Y2K a ministry opportunity, Texas Baptist brochure states

DALLAS (BP)--Y2K is an opportunity to prepare for ministry, not an occasion for panic, according to a new publication by the Baptist General Convention of Texas.

“Y2K” is shorthand for the year 2000 and surrounding concerns about possible disruption in communications, utilities and food supplies due to computer failures. The brochure, “Y2K and Texas Baptist Disaster Relief Ministries,” offers practical suggestions for churches and families regarding food, water, cooking and finances.

“Rather than falling prey to a survival mindset, believers can operate from a servant mindset. At a time when alarmists predict an age of darkness, the church can be a lighthouse. At a time when some seek to profit from fear, churches can prepare for ministry,” the brochure states.

Texas Baptist Men President Bob Dixon developed much of the material based on his experiences working for three decades in disaster relief as the mission organization’s executive director. Roger Hall, treasurer and chief financial officer of the BGCT, wrote the section on financial concerns.

By preparing for the Y2K disruptions that are possible, churches and families are one step ahead in preparing for those ministry opportunities they inevitably will face, such as local disasters and benevolence, Dixon reasoned.

If Y2K does create disruptions in delivery of goods and services in the middle of winter, basic winter storm preparations as suggested by the Federal Emergency Management Agency will be applicable, he said. If there are no serious power outages or food shortages, then churches and Christian families will be equipped for local natural disasters and for ongoing ministries to the poor.

“Y2K preparedness presents individual Christian families and churches the occasion to do basic disaster preparation applicable for any situation. More importantly, if the resources are not needed to deal with Y2K-related difficulties, they will be readily available for ongoing benevolence ministries and future disaster relief ministries,” the brochure states.

Dixon recommends that families store a one-month supply of drinking water, allowing one gallon per day per person. Rather than buying expensive bottled water, the brochure tells how to store tap water properly to keep it pure and free from algae. Dixon also suggests buying extra canned goods a little bit at a time, rather than spending exorbitant amounts on prepackaged mass quantities of food sold by those seeking to profit from Y2K hysteria.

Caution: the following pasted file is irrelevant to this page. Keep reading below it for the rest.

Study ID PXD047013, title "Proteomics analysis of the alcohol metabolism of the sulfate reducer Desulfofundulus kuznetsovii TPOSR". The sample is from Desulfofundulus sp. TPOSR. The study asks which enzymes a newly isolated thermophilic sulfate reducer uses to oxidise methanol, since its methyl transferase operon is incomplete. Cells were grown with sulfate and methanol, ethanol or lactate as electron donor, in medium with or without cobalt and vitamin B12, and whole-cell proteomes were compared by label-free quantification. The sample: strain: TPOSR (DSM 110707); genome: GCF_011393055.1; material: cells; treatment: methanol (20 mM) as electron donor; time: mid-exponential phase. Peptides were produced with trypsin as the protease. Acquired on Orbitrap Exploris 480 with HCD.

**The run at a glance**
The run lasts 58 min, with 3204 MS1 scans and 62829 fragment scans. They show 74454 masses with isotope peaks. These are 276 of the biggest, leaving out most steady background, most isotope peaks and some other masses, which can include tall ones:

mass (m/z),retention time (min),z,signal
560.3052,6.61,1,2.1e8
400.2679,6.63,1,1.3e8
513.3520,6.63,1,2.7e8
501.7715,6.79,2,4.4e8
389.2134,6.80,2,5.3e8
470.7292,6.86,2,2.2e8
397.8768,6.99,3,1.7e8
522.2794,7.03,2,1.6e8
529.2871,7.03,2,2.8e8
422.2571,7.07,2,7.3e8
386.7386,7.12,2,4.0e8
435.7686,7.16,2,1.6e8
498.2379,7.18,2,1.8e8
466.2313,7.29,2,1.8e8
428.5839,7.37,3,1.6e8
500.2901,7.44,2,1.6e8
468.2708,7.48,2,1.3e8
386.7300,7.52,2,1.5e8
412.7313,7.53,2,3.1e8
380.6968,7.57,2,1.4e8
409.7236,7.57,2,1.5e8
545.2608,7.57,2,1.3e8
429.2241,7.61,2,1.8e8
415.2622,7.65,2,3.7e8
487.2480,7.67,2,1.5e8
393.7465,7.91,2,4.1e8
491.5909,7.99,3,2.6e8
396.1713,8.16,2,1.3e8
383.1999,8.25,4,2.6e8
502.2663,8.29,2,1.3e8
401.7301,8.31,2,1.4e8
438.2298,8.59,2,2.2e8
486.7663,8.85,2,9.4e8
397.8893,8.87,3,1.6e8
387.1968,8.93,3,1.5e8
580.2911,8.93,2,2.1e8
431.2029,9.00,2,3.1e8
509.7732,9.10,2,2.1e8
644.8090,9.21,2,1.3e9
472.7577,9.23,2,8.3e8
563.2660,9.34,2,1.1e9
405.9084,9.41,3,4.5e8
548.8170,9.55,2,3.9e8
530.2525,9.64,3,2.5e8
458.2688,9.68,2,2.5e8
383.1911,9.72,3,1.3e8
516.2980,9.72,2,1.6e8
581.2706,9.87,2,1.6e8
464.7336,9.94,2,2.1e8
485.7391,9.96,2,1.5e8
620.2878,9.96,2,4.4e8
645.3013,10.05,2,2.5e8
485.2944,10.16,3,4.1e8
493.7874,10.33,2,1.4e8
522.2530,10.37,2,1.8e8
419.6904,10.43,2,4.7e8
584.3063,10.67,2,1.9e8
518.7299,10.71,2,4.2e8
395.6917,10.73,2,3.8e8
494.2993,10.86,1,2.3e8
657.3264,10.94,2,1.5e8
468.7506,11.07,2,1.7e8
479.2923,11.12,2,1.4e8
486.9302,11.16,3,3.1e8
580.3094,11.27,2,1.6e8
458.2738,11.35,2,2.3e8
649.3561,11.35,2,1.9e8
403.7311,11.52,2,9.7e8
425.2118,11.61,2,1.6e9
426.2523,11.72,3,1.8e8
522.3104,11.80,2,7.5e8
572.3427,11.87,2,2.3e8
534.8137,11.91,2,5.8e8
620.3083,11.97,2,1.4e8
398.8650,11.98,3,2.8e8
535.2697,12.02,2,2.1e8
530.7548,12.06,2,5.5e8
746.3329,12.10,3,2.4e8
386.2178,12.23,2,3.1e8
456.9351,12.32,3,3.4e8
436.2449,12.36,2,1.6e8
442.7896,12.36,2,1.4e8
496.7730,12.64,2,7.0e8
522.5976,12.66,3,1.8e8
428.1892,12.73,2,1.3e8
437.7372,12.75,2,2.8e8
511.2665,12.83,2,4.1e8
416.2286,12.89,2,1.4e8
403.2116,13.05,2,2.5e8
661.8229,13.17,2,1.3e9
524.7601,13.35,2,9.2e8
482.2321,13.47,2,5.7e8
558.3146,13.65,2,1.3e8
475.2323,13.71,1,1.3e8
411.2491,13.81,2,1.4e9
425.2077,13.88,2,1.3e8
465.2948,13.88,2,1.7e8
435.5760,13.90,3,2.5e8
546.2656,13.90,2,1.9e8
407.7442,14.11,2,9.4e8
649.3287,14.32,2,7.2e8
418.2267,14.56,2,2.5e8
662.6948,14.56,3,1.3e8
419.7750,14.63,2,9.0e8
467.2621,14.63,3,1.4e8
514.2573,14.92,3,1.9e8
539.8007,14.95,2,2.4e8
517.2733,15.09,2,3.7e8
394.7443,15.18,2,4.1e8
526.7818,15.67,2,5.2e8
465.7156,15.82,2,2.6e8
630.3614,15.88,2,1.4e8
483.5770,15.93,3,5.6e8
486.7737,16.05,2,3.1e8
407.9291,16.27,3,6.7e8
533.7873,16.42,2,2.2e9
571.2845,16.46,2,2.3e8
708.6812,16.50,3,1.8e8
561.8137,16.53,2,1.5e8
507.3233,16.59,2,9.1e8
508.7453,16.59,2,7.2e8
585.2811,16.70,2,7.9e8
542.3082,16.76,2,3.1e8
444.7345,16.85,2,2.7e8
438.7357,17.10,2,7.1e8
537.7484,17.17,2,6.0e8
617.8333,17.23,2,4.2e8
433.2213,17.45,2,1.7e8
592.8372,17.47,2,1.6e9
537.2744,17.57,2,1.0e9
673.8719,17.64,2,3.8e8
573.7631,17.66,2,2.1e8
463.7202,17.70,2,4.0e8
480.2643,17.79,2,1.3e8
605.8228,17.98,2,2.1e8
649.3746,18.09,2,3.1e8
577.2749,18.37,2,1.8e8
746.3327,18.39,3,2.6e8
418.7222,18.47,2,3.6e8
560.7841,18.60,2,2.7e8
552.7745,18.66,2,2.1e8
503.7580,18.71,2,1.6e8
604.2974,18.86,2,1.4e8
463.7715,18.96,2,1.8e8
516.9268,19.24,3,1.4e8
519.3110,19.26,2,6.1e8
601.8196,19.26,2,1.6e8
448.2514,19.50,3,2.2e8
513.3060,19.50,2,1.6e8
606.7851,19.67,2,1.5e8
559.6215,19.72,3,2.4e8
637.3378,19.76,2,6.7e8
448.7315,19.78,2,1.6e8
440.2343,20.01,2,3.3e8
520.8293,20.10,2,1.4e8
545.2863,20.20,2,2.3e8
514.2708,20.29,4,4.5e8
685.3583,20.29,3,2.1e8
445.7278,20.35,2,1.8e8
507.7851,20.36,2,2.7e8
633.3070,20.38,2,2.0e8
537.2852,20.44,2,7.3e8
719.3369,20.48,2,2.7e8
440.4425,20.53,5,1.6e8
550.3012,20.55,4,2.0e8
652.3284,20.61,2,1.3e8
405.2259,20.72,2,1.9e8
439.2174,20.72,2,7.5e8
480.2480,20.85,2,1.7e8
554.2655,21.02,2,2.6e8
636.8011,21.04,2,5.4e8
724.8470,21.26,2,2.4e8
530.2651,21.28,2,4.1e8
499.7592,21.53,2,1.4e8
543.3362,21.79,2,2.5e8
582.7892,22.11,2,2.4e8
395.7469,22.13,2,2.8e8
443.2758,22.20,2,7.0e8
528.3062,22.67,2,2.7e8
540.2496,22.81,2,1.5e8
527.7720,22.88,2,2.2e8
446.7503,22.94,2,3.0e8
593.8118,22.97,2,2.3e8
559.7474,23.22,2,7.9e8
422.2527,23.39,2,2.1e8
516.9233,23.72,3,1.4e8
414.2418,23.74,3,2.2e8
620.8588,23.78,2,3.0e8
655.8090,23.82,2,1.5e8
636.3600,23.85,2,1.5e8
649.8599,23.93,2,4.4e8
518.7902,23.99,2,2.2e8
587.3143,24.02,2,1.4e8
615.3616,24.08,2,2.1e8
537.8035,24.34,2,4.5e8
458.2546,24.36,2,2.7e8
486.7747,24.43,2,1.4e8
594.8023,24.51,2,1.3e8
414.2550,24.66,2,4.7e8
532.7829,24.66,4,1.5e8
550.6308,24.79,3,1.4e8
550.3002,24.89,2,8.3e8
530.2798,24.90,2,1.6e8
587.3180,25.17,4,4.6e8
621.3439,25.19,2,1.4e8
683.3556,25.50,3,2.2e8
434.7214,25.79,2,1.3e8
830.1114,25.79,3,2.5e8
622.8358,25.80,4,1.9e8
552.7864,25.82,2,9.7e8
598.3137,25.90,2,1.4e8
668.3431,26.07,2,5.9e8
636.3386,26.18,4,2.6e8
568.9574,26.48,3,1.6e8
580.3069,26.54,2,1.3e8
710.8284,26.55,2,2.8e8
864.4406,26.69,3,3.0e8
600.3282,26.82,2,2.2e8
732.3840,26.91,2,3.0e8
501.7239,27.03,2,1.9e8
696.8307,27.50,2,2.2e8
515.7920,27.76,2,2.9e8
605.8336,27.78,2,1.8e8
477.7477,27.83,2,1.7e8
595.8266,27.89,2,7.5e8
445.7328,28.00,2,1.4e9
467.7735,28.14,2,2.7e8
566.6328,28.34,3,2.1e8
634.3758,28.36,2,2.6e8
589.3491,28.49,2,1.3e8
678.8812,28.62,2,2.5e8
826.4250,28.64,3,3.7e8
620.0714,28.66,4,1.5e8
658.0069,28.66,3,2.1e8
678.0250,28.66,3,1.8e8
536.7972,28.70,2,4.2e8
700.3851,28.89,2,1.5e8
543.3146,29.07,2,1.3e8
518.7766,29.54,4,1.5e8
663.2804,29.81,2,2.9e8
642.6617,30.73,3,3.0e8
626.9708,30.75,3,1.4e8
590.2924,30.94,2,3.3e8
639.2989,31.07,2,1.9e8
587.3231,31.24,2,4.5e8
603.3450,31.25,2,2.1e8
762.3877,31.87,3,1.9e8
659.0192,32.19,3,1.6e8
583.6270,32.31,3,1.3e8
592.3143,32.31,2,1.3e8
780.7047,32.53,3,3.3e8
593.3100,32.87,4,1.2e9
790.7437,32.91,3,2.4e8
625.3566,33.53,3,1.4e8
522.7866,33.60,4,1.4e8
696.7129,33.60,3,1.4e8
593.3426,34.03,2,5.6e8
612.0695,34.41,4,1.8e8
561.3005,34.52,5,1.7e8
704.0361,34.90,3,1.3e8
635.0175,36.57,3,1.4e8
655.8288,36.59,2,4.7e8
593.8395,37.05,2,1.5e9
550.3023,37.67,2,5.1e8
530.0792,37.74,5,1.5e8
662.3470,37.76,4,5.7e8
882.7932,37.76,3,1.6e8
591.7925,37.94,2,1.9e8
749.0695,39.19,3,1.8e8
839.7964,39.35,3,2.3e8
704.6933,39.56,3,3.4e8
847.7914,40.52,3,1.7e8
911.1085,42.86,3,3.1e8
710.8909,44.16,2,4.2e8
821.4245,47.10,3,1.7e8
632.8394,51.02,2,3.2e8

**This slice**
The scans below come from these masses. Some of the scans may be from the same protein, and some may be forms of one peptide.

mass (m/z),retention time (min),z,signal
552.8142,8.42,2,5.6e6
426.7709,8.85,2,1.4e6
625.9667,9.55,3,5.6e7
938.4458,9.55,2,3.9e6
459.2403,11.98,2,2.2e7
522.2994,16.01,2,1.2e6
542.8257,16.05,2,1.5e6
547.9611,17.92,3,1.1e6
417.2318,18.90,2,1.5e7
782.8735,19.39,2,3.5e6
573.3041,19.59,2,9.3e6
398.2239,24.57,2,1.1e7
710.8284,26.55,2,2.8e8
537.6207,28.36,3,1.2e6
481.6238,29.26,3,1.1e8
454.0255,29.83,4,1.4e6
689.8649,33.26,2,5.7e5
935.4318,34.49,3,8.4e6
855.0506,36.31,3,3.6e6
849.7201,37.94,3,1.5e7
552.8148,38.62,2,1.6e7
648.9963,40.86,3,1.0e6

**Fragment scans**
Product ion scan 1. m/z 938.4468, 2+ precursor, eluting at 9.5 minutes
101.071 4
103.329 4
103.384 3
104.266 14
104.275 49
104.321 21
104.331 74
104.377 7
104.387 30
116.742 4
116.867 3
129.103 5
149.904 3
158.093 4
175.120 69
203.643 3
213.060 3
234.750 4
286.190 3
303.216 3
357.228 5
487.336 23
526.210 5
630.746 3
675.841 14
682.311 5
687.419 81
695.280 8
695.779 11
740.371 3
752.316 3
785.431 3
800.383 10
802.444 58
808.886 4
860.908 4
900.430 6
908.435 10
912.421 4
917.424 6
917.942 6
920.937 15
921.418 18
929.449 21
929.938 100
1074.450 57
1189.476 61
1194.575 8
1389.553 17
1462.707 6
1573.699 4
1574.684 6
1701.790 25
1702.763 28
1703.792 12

“When buying groceries for your family throughout the year, buy enough canned food for one extra meal per week,” Dixon recommends. “Buy the kind of food your family normally likes to eat.”

The brochure provides suggestions for alternative cooking sources and a checklist of items to keep on hand in preparation for any winter emergency.

Regarding finances, Hall suggests keeping on hand two to four weeks of cash for unanticipated expenses.

“While limited access to financial institutions is not likely, according to some industry analysts, some cash contingency funds might be of assistance,” the brochure states.

Hall also suggests keeping careful records of the use of funds for tax and financial purposes.

“Overreaction to Y2K concerns, such as pulling funds from retirement plans or investments, may not be in the best interest of individuals. Check with personal financial advisors to deem how Y2K compatible a respective entity may be,” the brochure states.

The brochure concludes with an admonition to be spiritually prepared.

“Worry reveals lack of faith. Failure to prepare for contingencies reveals lack of wisdom. Y2K is not a cause for panic or anxiety. It is an occasion for each Christian family and each church to make the kind of preparations that will equip them for ministry in any disaster or for ongoing benevolence,” the brochure states.

“Christians do not hoard resources for themselves. They save and plan in order to share and serve. Those are abiding principles, whether in the first century or the next millennium.”

The brochure is from Texas Baptist Men, 333 N. Washington, Dallas, TX 75246-1798; (214) 828-5357.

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